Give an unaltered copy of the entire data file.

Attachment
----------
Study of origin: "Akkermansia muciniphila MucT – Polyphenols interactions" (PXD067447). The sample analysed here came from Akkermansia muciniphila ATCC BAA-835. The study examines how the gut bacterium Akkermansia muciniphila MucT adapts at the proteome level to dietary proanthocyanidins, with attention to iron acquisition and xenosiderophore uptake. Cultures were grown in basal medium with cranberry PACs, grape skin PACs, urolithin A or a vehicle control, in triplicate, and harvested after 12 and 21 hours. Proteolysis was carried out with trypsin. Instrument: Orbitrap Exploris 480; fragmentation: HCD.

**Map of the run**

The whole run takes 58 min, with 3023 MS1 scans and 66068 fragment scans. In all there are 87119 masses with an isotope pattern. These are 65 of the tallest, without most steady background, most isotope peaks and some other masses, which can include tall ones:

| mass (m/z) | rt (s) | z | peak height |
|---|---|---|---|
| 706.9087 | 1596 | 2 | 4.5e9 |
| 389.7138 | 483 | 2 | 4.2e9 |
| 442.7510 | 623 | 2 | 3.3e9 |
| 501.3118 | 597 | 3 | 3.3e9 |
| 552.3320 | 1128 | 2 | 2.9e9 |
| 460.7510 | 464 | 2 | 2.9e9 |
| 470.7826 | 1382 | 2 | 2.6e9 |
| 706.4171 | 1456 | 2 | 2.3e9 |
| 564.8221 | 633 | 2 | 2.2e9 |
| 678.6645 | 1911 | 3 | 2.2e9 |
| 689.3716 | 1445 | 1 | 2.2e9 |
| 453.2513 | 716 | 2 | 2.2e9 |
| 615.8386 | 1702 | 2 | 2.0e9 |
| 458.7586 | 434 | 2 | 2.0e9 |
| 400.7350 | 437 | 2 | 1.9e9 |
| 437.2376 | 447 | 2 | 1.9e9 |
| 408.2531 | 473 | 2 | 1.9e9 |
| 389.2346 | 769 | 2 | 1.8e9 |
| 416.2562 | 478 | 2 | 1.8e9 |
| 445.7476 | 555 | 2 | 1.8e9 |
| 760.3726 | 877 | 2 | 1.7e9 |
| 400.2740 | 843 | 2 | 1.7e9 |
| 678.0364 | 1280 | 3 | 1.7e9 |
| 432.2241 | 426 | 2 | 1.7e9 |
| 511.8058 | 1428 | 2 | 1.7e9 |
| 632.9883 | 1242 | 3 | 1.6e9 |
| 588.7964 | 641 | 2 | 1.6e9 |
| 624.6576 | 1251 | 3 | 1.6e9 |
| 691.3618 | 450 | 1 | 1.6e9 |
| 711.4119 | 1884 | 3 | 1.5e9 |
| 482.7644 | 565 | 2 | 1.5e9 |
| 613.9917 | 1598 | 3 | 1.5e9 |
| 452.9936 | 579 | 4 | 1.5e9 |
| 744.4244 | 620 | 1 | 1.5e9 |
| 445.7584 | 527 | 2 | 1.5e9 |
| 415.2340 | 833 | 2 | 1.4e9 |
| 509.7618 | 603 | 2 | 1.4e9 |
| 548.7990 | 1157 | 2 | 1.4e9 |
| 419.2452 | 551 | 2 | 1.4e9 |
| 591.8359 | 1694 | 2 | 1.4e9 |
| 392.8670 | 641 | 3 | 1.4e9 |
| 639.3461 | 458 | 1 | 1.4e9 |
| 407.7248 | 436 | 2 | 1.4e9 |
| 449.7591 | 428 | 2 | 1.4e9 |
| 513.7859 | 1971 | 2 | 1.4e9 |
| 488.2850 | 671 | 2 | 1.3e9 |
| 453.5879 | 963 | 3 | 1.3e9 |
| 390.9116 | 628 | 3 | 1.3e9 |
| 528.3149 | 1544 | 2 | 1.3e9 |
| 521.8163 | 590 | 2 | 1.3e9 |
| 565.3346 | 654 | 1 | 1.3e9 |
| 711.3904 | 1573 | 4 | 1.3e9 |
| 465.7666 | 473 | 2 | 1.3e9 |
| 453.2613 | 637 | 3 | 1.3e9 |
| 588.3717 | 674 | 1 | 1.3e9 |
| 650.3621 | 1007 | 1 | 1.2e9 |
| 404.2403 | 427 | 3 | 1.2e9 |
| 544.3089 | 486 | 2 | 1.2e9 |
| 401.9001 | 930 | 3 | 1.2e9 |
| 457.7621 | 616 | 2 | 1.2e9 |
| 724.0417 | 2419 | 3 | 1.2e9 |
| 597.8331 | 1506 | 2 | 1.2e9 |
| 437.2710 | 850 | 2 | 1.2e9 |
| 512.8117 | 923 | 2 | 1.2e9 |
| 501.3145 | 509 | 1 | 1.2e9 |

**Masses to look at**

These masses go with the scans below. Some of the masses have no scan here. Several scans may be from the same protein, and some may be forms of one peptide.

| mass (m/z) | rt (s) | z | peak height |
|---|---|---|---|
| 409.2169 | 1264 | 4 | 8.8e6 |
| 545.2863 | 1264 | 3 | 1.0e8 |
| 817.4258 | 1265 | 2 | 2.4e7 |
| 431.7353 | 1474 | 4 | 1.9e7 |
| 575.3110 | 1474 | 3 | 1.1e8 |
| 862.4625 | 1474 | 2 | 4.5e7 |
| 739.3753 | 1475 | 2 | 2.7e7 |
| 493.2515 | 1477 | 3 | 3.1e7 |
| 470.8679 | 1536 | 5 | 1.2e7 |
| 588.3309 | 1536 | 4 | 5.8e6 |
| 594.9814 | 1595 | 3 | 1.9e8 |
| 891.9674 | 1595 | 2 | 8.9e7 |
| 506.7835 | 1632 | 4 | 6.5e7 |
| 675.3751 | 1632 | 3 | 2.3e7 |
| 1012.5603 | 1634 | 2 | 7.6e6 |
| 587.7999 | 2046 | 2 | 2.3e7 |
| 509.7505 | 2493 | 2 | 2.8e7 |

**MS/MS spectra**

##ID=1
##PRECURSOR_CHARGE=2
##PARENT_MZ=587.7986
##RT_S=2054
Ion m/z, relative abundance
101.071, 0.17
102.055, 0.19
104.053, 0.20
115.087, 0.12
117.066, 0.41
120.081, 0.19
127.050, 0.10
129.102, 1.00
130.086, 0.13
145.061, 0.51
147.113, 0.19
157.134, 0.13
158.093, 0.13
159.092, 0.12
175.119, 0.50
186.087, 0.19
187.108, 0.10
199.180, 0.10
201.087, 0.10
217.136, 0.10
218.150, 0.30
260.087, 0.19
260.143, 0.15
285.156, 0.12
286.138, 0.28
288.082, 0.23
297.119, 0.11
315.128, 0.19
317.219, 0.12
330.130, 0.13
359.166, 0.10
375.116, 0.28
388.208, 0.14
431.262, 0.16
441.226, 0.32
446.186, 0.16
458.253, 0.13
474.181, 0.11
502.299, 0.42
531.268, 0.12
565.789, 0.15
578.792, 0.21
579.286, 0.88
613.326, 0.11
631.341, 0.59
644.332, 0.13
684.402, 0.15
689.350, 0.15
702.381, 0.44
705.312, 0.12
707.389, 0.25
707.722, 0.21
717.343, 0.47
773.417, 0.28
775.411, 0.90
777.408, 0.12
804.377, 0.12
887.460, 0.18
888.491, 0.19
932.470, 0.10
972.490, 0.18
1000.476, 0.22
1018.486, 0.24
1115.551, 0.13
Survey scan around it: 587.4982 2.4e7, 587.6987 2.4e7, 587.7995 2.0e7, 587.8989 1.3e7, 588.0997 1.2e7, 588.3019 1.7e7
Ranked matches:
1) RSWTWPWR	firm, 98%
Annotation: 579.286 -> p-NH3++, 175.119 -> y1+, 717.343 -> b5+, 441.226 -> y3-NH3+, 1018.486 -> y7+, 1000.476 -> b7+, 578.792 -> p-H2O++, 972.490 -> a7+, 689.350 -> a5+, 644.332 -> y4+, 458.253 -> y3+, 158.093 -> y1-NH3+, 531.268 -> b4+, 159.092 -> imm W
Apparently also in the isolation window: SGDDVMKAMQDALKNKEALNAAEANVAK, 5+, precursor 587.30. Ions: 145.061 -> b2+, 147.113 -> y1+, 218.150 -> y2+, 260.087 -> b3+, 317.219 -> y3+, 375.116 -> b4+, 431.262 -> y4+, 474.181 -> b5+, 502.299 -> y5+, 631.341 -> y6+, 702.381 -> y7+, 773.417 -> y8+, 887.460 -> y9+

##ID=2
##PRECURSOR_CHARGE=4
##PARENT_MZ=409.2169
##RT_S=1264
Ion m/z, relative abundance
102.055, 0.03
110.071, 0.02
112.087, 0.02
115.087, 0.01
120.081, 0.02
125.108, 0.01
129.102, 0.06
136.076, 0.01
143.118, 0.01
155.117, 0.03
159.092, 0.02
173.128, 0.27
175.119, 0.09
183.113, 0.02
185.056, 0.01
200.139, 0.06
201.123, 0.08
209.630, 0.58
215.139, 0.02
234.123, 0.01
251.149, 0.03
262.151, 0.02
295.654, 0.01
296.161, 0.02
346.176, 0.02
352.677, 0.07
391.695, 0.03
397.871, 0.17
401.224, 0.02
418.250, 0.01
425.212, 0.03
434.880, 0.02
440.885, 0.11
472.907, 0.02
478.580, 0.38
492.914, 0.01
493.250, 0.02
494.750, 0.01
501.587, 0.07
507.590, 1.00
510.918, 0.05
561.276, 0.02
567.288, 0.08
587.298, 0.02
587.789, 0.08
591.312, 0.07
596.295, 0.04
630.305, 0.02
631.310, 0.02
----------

Study of origin: "Akkermansia muciniphila MucT – Polyphenols interactions" (PXD067447). The sample analysed here came from Akkermansia muciniphila ATCC BAA-835. The study examines how the gut bacterium Akkermansia muciniphila MucT adapts at the proteome level to dietary proanthocyanidins, with attention to iron acquisition and xenosiderophore uptake. Cultures were grown in basal medium with cranberry PACs, grape skin PACs, urolithin A or a vehicle control, in triplicate, and harvested after 12 and 21 hours. Proteolysis was carried out with trypsin. Instrument: Orbitrap Exploris 480; fragmentation: HCD.

**Map of the run**

The whole run takes 58 min, with 3023 MS1 scans and 66068 fragment scans. In all there are 87119 masses with an isotope pattern. These are 65 of the tallest, without most steady background, most isotope peaks and some other masses, which can include tall ones:

| mass (m/z) | rt (s) | z | peak height |
|---|---|---|---|
| 706.9087 | 1596 | 2 | 4.5e9 |
| 389.7138 | 483 | 2 | 4.2e9 |
| 442.7510 | 623 | 2 | 3.3e9 |
| 501.3118 | 597 | 3 | 3.3e9 |
| 552.3320 | 1128 | 2 | 2.9e9 |
| 460.7510 | 464 | 2 | 2.9e9 |
| 470.7826 | 1382 | 2 | 2.6e9 |
| 706.4171 | 1456 | 2 | 2.3e9 |
| 564.8221 | 633 | 2 | 2.2e9 |
| 678.6645 | 1911 | 3 | 2.2e9 |
| 689.3716 | 1445 | 1 | 2.2e9 |
| 453.2513 | 716 | 2 | 2.2e9 |
| 615.8386 | 1702 | 2 | 2.0e9 |
| 458.7586 | 434 | 2 | 2.0e9 |
| 400.7350 | 437 | 2 | 1.9e9 |
| 437.2376 | 447 | 2 | 1.9e9 |
| 408.2531 | 473 | 2 | 1.9e9 |
| 389.2346 | 769 | 2 | 1.8e9 |
| 416.2562 | 478 | 2 | 1.8e9 |
| 445.7476 | 555 | 2 | 1.8e9 |
| 760.3726 | 877 | 2 | 1.7e9 |
| 400.2740 | 843 | 2 | 1.7e9 |
| 678.0364 | 1280 | 3 | 1.7e9 |
| 432.2241 | 426 | 2 | 1.7e9 |
| 511.8058 | 1428 | 2 | 1.7e9 |
| 632.9883 | 1242 | 3 | 1.6e9 |
| 588.7964 | 641 | 2 | 1.6e9 |
| 624.6576 | 1251 | 3 | 1.6e9 |
| 691.3618 | 450 | 1 | 1.6e9 |
| 711.4119 | 1884 | 3 | 1.5e9 |
| 482.7644 | 565 | 2 | 1.5e9 |
| 613.9917 | 1598 | 3 | 1.5e9 |
| 452.9936 | 579 | 4 | 1.5e9 |
| 744.4244 | 620 | 1 | 1.5e9 |
| 445.7584 | 527 | 2 | 1.5e9 |
| 415.2340 | 833 | 2 | 1.4e9 |
| 509.7618 | 603 | 2 | 1.4e9 |
| 548.7990 | 1157 | 2 | 1.4e9 |
| 419.2452 | 551 | 2 | 1.4e9 |
| 591.8359 | 1694 | 2 | 1.4e9 |
| 392.8670 | 641 | 3 | 1.4e9 |
| 639.3461 | 458 | 1 | 1.4e9 |
| 407.7248 | 436 | 2 | 1.4e9 |
| 449.7591 | 428 | 2 | 1.4e9 |
| 513.7859 | 1971 | 2 | 1.4e9 |
| 488.2850 | 671 | 2 | 1.3e9 |
| 453.5879 | 963 | 3 | 1.3e9 |
| 390.9116 | 628 | 3 | 1.3e9 |
| 528.3149 | 1544 | 2 | 1.3e9 |
| 521.8163 | 590 | 2 | 1.3e9 |
| 565.3346 | 654 | 1 | 1.3e9 |
| 711.3904 | 1573 | 4 | 1.3e9 |
| 465.7666 | 473 | 2 | 1.3e9 |
| 453.2613 | 637 | 3 | 1.3e9 |
| 588.3717 | 674 | 1 | 1.3e9 |
| 650.3621 | 1007 | 1 | 1.2e9 |
| 404.2403 | 427 | 3 | 1.2e9 |
| 544.3089 | 486 | 2 | 1.2e9 |
| 401.9001 | 930 | 3 | 1.2e9 |
| 457.7621 | 616 | 2 | 1.2e9 |
| 724.0417 | 2419 | 3 | 1.2e9 |
| 597.8331 | 1506 | 2 | 1.2e9 |
| 437.2710 | 850 | 2 | 1.2e9 |
| 512.8117 | 923 | 2 | 1.2e9 |
| 501.3145 | 509 | 1 | 1.2e9 |

**Masses to look at**

These masses go with the scans below. Some of the masses have no scan here. Several scans may be from the same protein, and some may be forms of one peptide.

| mass (m/z) | rt (s) | z | peak height |
|---|---|---|---|
| 409.2169 | 1264 | 4 | 8.8e6 |
| 545.2863 | 1264 | 3 | 1.0e8 |
| 817.4258 | 1265 | 2 | 2.4e7 |
| 431.7353 | 1474 | 4 | 1.9e7 |
| 575.3110 | 1474 | 3 | 1.1e8 |
| 862.4625 | 1474 | 2 | 4.5e7 |
| 739.3753 | 1475 | 2 | 2.7e7 |
| 493.2515 | 1477 | 3 | 3.1e7 |
| 470.8679 | 1536 | 5 | 1.2e7 |
| 588.3309 | 1536 | 4 | 5.8e6 |
| 594.9814 | 1595 | 3 | 1.9e8 |
| 891.9674 | 1595 | 2 | 8.9e7 |
| 506.7835 | 1632 | 4 | 6.5e7 |
| 675.3751 | 1632 | 3 | 2.3e7 |
| 1012.5603 | 1634 | 2 | 7.6e6 |
| 587.7999 | 2046 | 2 | 2.3e7 |
| 509.7505 | 2493 | 2 | 2.8e7 |

**MS/MS spectra**

##ID=1
##PRECURSOR_CHARGE=2
##PARENT_MZ=587.7986
##RT_S=2054
Ion m/z, relative abundance
101.071, 0.17
102.055, 0.19
104.053, 0.20
115.087, 0.12
117.066, 0.41
120.081, 0.19
127.050, 0.10
129.102, 1.00
130.086, 0.13
145.061, 0.51
147.113, 0.19
157.134, 0.13
158.093, 0.13
159.092, 0.12
175.119, 0.50
186.087, 0.19
187.108, 0.10
199.180, 0.10
201.087, 0.10
217.136, 0.10
218.150, 0.30
260.087, 0.19
260.143, 0.15
285.156, 0.12
286.138, 0.28
288.082, 0.23
297.119, 0.11
315.128, 0.19
317.219, 0.12
330.130, 0.13
359.166, 0.10
375.116, 0.28
388.208, 0.14
431.262, 0.16
441.226, 0.32
446.186, 0.16
458.253, 0.13
474.181, 0.11
502.299, 0.42
531.268, 0.12
565.789, 0.15
578.792, 0.21
579.286, 0.88
613.326, 0.11
631.341, 0.59
644.332, 0.13
684.402, 0.15
689.350, 0.15
702.381, 0.44
705.312, 0.12
707.389, 0.25
707.722, 0.21
717.343, 0.47
773.417, 0.28
775.411, 0.90
777.408, 0.12
804.377, 0.12
887.460, 0.18
888.491, 0.19
932.470, 0.10
972.490, 0.18
1000.476, 0.22
1018.486, 0.24
1115.551, 0.13
Survey scan around it: 587.4982 2.4e7, 587.6987 2.4e7, 587.7995 2.0e7, 587.8989 1.3e7, 588.0997 1.2e7, 588.3019 1.7e7
Ranked matches:
1) RSWTWPWR	firm, 98%
Annotation: 579.286 -> p-NH3++, 175.119 -> y1+, 717.343 -> b5+, 441.226 -> y3-NH3+, 1018.486 -> y7+, 1000.476 -> b7+, 578.792 -> p-H2O++, 972.490 -> a7+, 689.350 -> a5+, 644.332 -> y4+, 458.253 -> y3+, 158.093 -> y1-NH3+, 531.268 -> b4+, 159.092 -> imm W
Apparently also in the isolation window: SGDDVMKAMQDALKNKEALNAAEANVAK, 5+, precursor 587.30. Ions: 145.061 -> b2+, 147.113 -> y1+, 218.150 -> y2+, 260.087 -> b3+, 317.219 -> y3+, 375.116 -> b4+, 431.262 -> y4+, 474.181 -> b5+, 502.299 -> y5+, 631.341 -> y6+, 702.381 -> y7+, 773.417 -> y8+, 887.460 -> y9+

##ID=2
##PRECURSOR_CHARGE=4
##PARENT_MZ=409.2169
##RT_S=1264
Ion m/z, relative abundance
102.055, 0.03
110.071, 0.02
112.087, 0.02
115.087, 0.01
120.081, 0.02
125.108, 0.01
129.102, 0.06
136.076, 0.01
143.118, 0.01
155.117, 0.03
159.092, 0.02
173.128, 0.27
175.119, 0.09
183.113, 0.02
185.056, 0.01
200.139, 0.06
201.123, 0.08
209.630, 0.58
215.139, 0.02
234.123, 0.01
251.149, 0.03
262.151, 0.02
295.654, 0.01
296.161, 0.02
346.176, 0.02
352.677, 0.07
391.695, 0.03
397.871, 0.17
401.224, 0.02
418.250, 0.01
425.212, 0.03
434.880, 0.02
440.885, 0.11
472.907, 0.02
478.580, 0.38
492.914, 0.01
493.250, 0.02
494.750, 0.01
501.587, 0.07
507.590, 1.00
510.918, 0.05
561.276, 0.02
567.288, 0.08
587.298, 0.02
587.789, 0.08
591.312, 0.07
596.295, 0.04
630.305, 0.02
631.310, 0.02